7. What's the missing include? I wasn't sure. Code formatting still needs a little work. Combination of tabs and spaces not playing nice.
  8. Yes, but we can fix them once we know about them. It's not a consistent problem across all the content.
  9. You didn't get a notification from the Group when the Challenge was posted?
  10. khawk

    Category toggling

    I think it's fixed, but there might be some cache latency going on.
  11. Don't be such a stranger.
  12. Not necessarily. It will still show under Following if you follow the Lounge (click the Follow button) along with anything or anyone else being followed, and it will still show in the Forums tab. It just won't show in the Activity feed. It actually used to work this way.
  13. Yes, this was just fixed and the server is processing the images right now. They'll start showing back up shortly if they haven't already. The servers have had stability issues the last 3-5 days, but it looks like that issue is also resolved.
  14. Wow, a lot to discuss. When these potentially contentious threads come up there is almost always a discussion between the moderators in our admin channel in the GDNet chat. In this latest instance, I said to let the thread continue as long as discussion remained respectable. That's always the key for me. Looking back, the weaponization of reputation downvoting as part of the debate is a big part of the problem. You'll notice the Lounge no longer allows reputation voting. I will also be looking at how to reset reputation from Lounge votes. You may also notice the Lounge no longer shows on the front page. I think a forum like the Lounge is a pillar of a strong community. We are all here for a reason technically, and we participate in those parts of the community, but the Lounge is where we can discuss other topics with people we already "know". But the Lounge can also be a detractor from the core purpose of GameDev.net if it is more visible than the technical areas and/or affects everyone's technical reputation. I know this thread veered off a little bit at times, but I do appreciate those who took the time to provide direct feedback in the interest of bettering the community. I understand your point that we should be able discern political trolling vs real discussion, but this might be a little difficult to enforce until the thread evolves. Yes. I'll be enforcing this if necessary. I explained why? That is a worthwhile topic for any community to have. I think this is a great point. Just this morning my wife was playing a game and mentioned how the part she was at seemed to poke a bit at the state of political discourse in the US with one of the characters. Agreed. And after observing Lounge behavior, this seems to be the case in both positive and negative cases. Done. This would be an interesting way to engage in political discourse through games. We'll start with the full Lounge, and maybe look at voting at an individual topic level in the future. Not a bad idea, but we need more controls over reputation management. Interesting idea, related to previous comment. Minimum participation was an option I thought about too. We need more administrative control to implement that, but certainly feasible. Heavier enforcement of rules in "debate" threads is certainly necessary. All Lounge topics are off the front page now. Unfortunately for now this needs to be done in the Lounge, but I do agree with your sentiment. Perhaps we can bring back the "Thanks" or "Like" only at some point in the future. Exactly. That's the line that has been drawn and the rule I usually give to the mods when contentious threads come up. As long as people are respecting each other, let the conversation happen. Can confirm. @Promit has made this clear to me in the past. We don't always agree on implementation, but I think we both know we're interesting in ensuring GDNet is the best gamedev community. You do bring an interesting idea with limitation instead of removal. For now it needs to be removed, but it's worth thinking about introducing limitations to highly active topics. I wanted that thread closed as soon as it was posted because I wanted to have the discussion we have in this topic before any further political threads were started. Members threatening to leave because they're tired of seeing politics on GDNet is a much bigger problem than your thread being closed. My focus is on finding the balance of allowing the political discourse without alienating members. I've been doing this for 20 years. Many forums and sites have come and gone since GameDev.net was formed. This isn't the first time we've had this kind of community conversation, nor is the latest political thread the most contentious we've ever had. I guarantee GDNet will not be destroyed from this. Expect the opposite. Thank you for the well thought out, balanced input. Anyone from the pre-2006 era knows this well. Hopefully banning the Lounge from the streams and RSS feeds helps with potential first impression problems. It's not perfect, but it's a start. This is a future definite plan. Just going to be a little while before we get there. I'll monitor this in the future. While like everyone else I have my own political views, I don't want or expect that to play into the moderation of these topics. The #1 rule for contentious topics from a moderation standpoint is "Respect". There shouldn't be a need for moderation if people are being respectful to each other, and that starts no personal insults, including phrases like "you don't get it". There is a way to debate without personally insulting another person's intelligence. Moderation should never be about the opinions but about whether the way those opinions are being expressed are respectful to others or not. The GDNet moderators more often than not want to close contentious topics when they start. I'm usually the one to stop them with the caveat of the "Respect" rule. We've had the debate within the moderator team many times, but I truly believe these conversations can be had in this community and people can be respectful. For violating my paragraph above about "respect". When I visit the GameDev.net front page and see the summarized contents of replies where members are attacking each others' intelligence, the thread has to stop. I agree. Agreed. And it's addressed. This has happened many times in GDNet's history. Thanks for taking the time to provide input. I think the changes that have been made should have a similar effect to your suggestion. We'll see how it goes. You bring up a point about mod decisions. To provide some explanation, a lot of times in these types of situations we have our own debate behind the scenes. It's only in extreme cases that a moderator has taken action without consultation with something like a political thread - and that's usually because no one else is around and the situation can't wait. Our moderation team has respect for people's opinions, for the community, and for the process in which we make decisions. Usually I'll have to be the final arbiter on a decision, but I also respect their judgment as moderators and expect that they will make the most fair, unbiased decisions. And if it so happens that they don't, we'll talk about it and try to improve how we do things. Exactly. That is an example of the kind of insult that will earn a member a warning, a ban, or close a topic.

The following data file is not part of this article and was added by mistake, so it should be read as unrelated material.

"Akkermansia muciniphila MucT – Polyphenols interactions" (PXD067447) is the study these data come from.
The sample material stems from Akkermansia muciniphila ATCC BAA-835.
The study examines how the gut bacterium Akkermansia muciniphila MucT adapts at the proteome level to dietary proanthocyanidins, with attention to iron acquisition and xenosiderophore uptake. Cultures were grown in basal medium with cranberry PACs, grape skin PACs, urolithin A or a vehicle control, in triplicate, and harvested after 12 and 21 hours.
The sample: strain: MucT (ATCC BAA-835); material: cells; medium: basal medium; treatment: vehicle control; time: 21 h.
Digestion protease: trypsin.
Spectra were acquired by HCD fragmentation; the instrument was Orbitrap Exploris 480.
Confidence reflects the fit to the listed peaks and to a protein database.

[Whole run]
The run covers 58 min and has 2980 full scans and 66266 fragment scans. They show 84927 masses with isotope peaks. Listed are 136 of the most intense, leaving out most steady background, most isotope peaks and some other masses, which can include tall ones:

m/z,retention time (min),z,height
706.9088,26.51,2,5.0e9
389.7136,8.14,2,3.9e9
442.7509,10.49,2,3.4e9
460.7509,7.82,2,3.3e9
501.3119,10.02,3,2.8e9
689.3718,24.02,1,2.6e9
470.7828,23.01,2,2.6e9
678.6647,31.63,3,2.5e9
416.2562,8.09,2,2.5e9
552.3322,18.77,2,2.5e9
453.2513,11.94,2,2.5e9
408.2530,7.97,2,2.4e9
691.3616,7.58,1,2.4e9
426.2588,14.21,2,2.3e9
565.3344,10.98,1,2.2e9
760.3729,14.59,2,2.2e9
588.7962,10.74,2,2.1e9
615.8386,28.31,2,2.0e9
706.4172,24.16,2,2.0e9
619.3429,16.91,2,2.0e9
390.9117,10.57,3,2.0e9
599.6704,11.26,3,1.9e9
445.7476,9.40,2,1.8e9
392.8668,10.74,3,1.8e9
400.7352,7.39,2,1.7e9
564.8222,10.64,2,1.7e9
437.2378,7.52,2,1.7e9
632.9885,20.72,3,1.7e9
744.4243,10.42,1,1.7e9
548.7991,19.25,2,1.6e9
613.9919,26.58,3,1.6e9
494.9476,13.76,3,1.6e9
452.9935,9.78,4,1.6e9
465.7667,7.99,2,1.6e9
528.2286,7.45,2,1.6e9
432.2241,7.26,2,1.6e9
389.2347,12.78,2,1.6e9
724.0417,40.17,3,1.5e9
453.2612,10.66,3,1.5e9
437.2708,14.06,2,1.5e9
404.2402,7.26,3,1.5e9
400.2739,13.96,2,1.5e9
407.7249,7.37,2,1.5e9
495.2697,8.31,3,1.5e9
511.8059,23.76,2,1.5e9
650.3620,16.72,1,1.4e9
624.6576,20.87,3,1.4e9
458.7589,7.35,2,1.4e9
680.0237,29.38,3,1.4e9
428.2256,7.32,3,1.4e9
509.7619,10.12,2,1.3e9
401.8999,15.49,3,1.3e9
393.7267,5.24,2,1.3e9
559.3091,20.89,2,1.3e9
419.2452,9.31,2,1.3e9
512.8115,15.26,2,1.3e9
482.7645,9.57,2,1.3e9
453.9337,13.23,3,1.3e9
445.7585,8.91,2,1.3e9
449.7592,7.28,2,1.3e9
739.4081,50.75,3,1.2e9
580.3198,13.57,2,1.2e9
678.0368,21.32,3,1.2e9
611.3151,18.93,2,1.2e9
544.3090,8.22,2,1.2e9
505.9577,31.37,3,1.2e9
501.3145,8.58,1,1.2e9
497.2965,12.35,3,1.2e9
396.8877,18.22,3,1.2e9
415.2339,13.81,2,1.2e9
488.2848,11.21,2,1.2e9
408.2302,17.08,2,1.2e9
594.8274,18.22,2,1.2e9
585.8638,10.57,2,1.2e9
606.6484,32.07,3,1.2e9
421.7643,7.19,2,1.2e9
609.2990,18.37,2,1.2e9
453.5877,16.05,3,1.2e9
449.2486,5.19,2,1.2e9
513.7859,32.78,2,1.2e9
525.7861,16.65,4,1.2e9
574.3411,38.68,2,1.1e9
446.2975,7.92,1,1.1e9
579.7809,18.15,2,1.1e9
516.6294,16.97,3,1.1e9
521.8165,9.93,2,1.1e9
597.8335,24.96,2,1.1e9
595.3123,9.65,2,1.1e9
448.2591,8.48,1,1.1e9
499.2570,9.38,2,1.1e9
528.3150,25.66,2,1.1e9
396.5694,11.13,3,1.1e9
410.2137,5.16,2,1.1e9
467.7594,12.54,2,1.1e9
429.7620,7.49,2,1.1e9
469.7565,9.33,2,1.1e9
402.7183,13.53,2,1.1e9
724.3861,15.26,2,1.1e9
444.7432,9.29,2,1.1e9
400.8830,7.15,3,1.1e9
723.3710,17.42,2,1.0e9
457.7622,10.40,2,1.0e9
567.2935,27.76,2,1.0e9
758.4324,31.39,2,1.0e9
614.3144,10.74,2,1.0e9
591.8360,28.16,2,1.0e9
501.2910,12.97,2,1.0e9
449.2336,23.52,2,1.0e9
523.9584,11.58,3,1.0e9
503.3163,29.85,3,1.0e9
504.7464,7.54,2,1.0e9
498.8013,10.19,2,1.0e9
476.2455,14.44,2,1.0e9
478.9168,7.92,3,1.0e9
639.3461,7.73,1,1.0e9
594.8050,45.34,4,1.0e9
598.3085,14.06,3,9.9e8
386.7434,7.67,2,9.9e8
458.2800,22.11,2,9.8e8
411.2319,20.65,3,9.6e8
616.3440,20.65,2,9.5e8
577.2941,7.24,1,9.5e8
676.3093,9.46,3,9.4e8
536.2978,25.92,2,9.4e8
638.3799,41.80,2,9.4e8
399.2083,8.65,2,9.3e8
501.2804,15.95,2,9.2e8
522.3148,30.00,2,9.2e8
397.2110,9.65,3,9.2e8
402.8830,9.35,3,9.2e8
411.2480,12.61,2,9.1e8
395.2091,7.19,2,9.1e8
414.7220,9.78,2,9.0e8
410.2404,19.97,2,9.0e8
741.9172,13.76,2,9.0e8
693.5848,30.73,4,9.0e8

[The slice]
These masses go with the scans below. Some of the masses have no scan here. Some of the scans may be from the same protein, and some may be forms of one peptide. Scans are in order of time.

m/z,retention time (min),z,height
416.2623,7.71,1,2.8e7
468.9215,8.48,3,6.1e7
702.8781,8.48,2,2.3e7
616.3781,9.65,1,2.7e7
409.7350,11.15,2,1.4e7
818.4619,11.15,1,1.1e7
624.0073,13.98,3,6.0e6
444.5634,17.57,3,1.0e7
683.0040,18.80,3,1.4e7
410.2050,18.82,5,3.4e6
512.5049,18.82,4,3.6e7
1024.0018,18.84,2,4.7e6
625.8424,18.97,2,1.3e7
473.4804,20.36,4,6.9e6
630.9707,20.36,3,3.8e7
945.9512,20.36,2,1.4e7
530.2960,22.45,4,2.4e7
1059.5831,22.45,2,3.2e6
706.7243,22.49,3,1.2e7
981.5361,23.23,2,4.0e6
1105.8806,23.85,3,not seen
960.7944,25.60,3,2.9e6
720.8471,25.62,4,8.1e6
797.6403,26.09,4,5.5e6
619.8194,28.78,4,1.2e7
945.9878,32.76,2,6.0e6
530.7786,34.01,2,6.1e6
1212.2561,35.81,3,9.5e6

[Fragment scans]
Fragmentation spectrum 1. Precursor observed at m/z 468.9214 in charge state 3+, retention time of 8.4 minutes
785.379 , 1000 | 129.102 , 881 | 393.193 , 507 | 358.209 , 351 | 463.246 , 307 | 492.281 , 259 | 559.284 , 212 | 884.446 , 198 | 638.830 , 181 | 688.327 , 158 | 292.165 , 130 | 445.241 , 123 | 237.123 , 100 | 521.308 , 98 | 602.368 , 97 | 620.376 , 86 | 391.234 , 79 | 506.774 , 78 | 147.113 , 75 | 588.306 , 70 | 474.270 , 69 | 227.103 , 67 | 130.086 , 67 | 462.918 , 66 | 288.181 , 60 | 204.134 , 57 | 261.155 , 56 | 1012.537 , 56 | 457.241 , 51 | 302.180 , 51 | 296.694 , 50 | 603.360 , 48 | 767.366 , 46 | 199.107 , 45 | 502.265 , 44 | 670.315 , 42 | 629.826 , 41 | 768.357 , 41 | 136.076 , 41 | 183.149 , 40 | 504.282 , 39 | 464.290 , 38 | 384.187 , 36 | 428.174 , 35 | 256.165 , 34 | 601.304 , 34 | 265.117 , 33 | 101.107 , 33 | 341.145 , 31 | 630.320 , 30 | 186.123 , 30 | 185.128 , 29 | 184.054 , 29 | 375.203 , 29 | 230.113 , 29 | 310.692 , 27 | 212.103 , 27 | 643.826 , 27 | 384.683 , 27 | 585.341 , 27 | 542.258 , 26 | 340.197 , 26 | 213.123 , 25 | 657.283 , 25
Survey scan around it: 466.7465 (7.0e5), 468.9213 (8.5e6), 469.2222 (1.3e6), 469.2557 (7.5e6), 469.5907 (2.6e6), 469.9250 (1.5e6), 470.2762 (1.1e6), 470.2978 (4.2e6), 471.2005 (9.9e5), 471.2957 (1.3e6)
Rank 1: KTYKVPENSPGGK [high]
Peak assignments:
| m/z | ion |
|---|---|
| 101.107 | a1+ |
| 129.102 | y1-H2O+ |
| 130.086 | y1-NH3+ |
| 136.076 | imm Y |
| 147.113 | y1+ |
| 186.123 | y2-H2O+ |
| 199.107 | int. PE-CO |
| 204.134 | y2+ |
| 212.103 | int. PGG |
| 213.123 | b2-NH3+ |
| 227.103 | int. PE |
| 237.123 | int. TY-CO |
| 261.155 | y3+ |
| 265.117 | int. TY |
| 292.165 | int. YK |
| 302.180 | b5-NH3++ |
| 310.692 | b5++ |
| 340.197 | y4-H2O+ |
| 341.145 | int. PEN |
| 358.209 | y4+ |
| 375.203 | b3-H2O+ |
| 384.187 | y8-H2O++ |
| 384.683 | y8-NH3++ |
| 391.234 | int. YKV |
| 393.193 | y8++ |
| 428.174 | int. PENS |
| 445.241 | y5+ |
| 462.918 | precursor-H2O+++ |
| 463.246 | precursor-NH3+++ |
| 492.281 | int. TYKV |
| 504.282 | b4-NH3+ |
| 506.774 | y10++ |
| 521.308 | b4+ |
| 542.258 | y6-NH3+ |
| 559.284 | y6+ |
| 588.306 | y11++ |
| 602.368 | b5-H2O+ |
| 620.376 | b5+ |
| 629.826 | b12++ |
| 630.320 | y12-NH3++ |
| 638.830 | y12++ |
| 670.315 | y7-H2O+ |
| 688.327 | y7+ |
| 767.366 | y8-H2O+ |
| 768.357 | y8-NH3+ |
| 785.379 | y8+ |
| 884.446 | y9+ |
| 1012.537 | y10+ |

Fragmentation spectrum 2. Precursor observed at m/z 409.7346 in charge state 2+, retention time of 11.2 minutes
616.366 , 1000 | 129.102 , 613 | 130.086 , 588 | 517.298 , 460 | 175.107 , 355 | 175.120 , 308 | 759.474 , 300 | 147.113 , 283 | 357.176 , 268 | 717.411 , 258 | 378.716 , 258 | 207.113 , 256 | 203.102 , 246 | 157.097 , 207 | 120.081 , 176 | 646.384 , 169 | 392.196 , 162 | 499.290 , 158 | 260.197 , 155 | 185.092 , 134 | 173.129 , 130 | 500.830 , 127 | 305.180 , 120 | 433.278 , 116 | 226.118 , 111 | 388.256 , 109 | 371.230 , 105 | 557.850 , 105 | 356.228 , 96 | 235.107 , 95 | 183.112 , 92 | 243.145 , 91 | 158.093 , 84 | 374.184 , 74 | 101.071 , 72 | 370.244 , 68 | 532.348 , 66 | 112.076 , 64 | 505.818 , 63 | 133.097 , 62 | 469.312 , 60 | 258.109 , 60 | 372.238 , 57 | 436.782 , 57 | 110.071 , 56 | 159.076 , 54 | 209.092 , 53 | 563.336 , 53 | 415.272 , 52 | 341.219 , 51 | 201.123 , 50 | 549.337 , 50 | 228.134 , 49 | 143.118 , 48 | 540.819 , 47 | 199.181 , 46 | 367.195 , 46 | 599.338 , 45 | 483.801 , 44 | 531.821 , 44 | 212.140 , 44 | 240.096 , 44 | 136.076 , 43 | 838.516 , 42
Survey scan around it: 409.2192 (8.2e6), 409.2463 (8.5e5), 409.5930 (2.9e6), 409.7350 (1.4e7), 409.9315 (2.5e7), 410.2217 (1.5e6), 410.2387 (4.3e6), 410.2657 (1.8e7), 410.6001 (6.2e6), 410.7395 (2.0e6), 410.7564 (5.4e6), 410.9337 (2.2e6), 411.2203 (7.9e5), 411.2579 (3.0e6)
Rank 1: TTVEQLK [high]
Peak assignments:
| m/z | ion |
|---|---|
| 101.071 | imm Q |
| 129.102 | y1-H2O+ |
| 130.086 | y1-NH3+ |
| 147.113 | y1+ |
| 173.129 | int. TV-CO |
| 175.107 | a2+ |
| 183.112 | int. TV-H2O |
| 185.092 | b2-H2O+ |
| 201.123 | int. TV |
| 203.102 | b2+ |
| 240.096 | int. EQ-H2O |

15. Hi all, We just closed the latest political Mother of All Topics that became pretty contentious. You know which one I'm talking about. Since we do have a lot of newer members and older members alike, I'd like to open up a discussion about our policies on Politics @ GameDev.net, get feedback, and have a mature discussion about how to make this community better. Many communities outright ban Politics in forums. I believe that is the lazy way out and refuse to do that here. First, we have the best moderation team around and there's a reason why GameDev.net is your best signal:noise for game development. As a team we can handle and manage political discussions from a moderation point of view. Second, when you ban "politics" from being part of the community's natural discourse, you are also saying events, policies, and "politics" affecting the games industry, games, and developers should also not be allowed. It's the age old political question surrounding regulation and banning - at what point do we draw the line and say a topic is not "politics"? If anything, banning politics makes things more convoluted. I want open and free discussion on GameDev.net, and I know this community and our moderation policies can allow it. The vast majority of members are mature enough to be able to discuss contentious topics, and for those that aren't, we know who you are and will moderate appropriately. GameDev.net has existed for almost 20 years with an open policy toward discussion topics and at one point in our existence even had a Politics forum. If you think any political topics are contentious now, you should check out the web archive from 2002-2004! Some changes we will be making in the near future: Removal of reputation voting from the Lounge. This is unfortunate to have to do because I think there is value in allowing it for most cases, but if we're going to allow contentious topics then this is probably necessary Reinforcing the moderator-participant rule, where moderators participating in a topic may not moderate the topic. Enforcing a stricter policy toward Politics and other contentious topics on GameDev.net My hope is by doing these things will make the community stronger and GameDev.net a more attractive place for everyone, whether you want to participate in contentious topics or not. I opened this thread because I'd like to have a discussion about how to make the gamedev community stronger. If you participate on GameDev.net then you have a voice in the matter too, so please share your thoughts.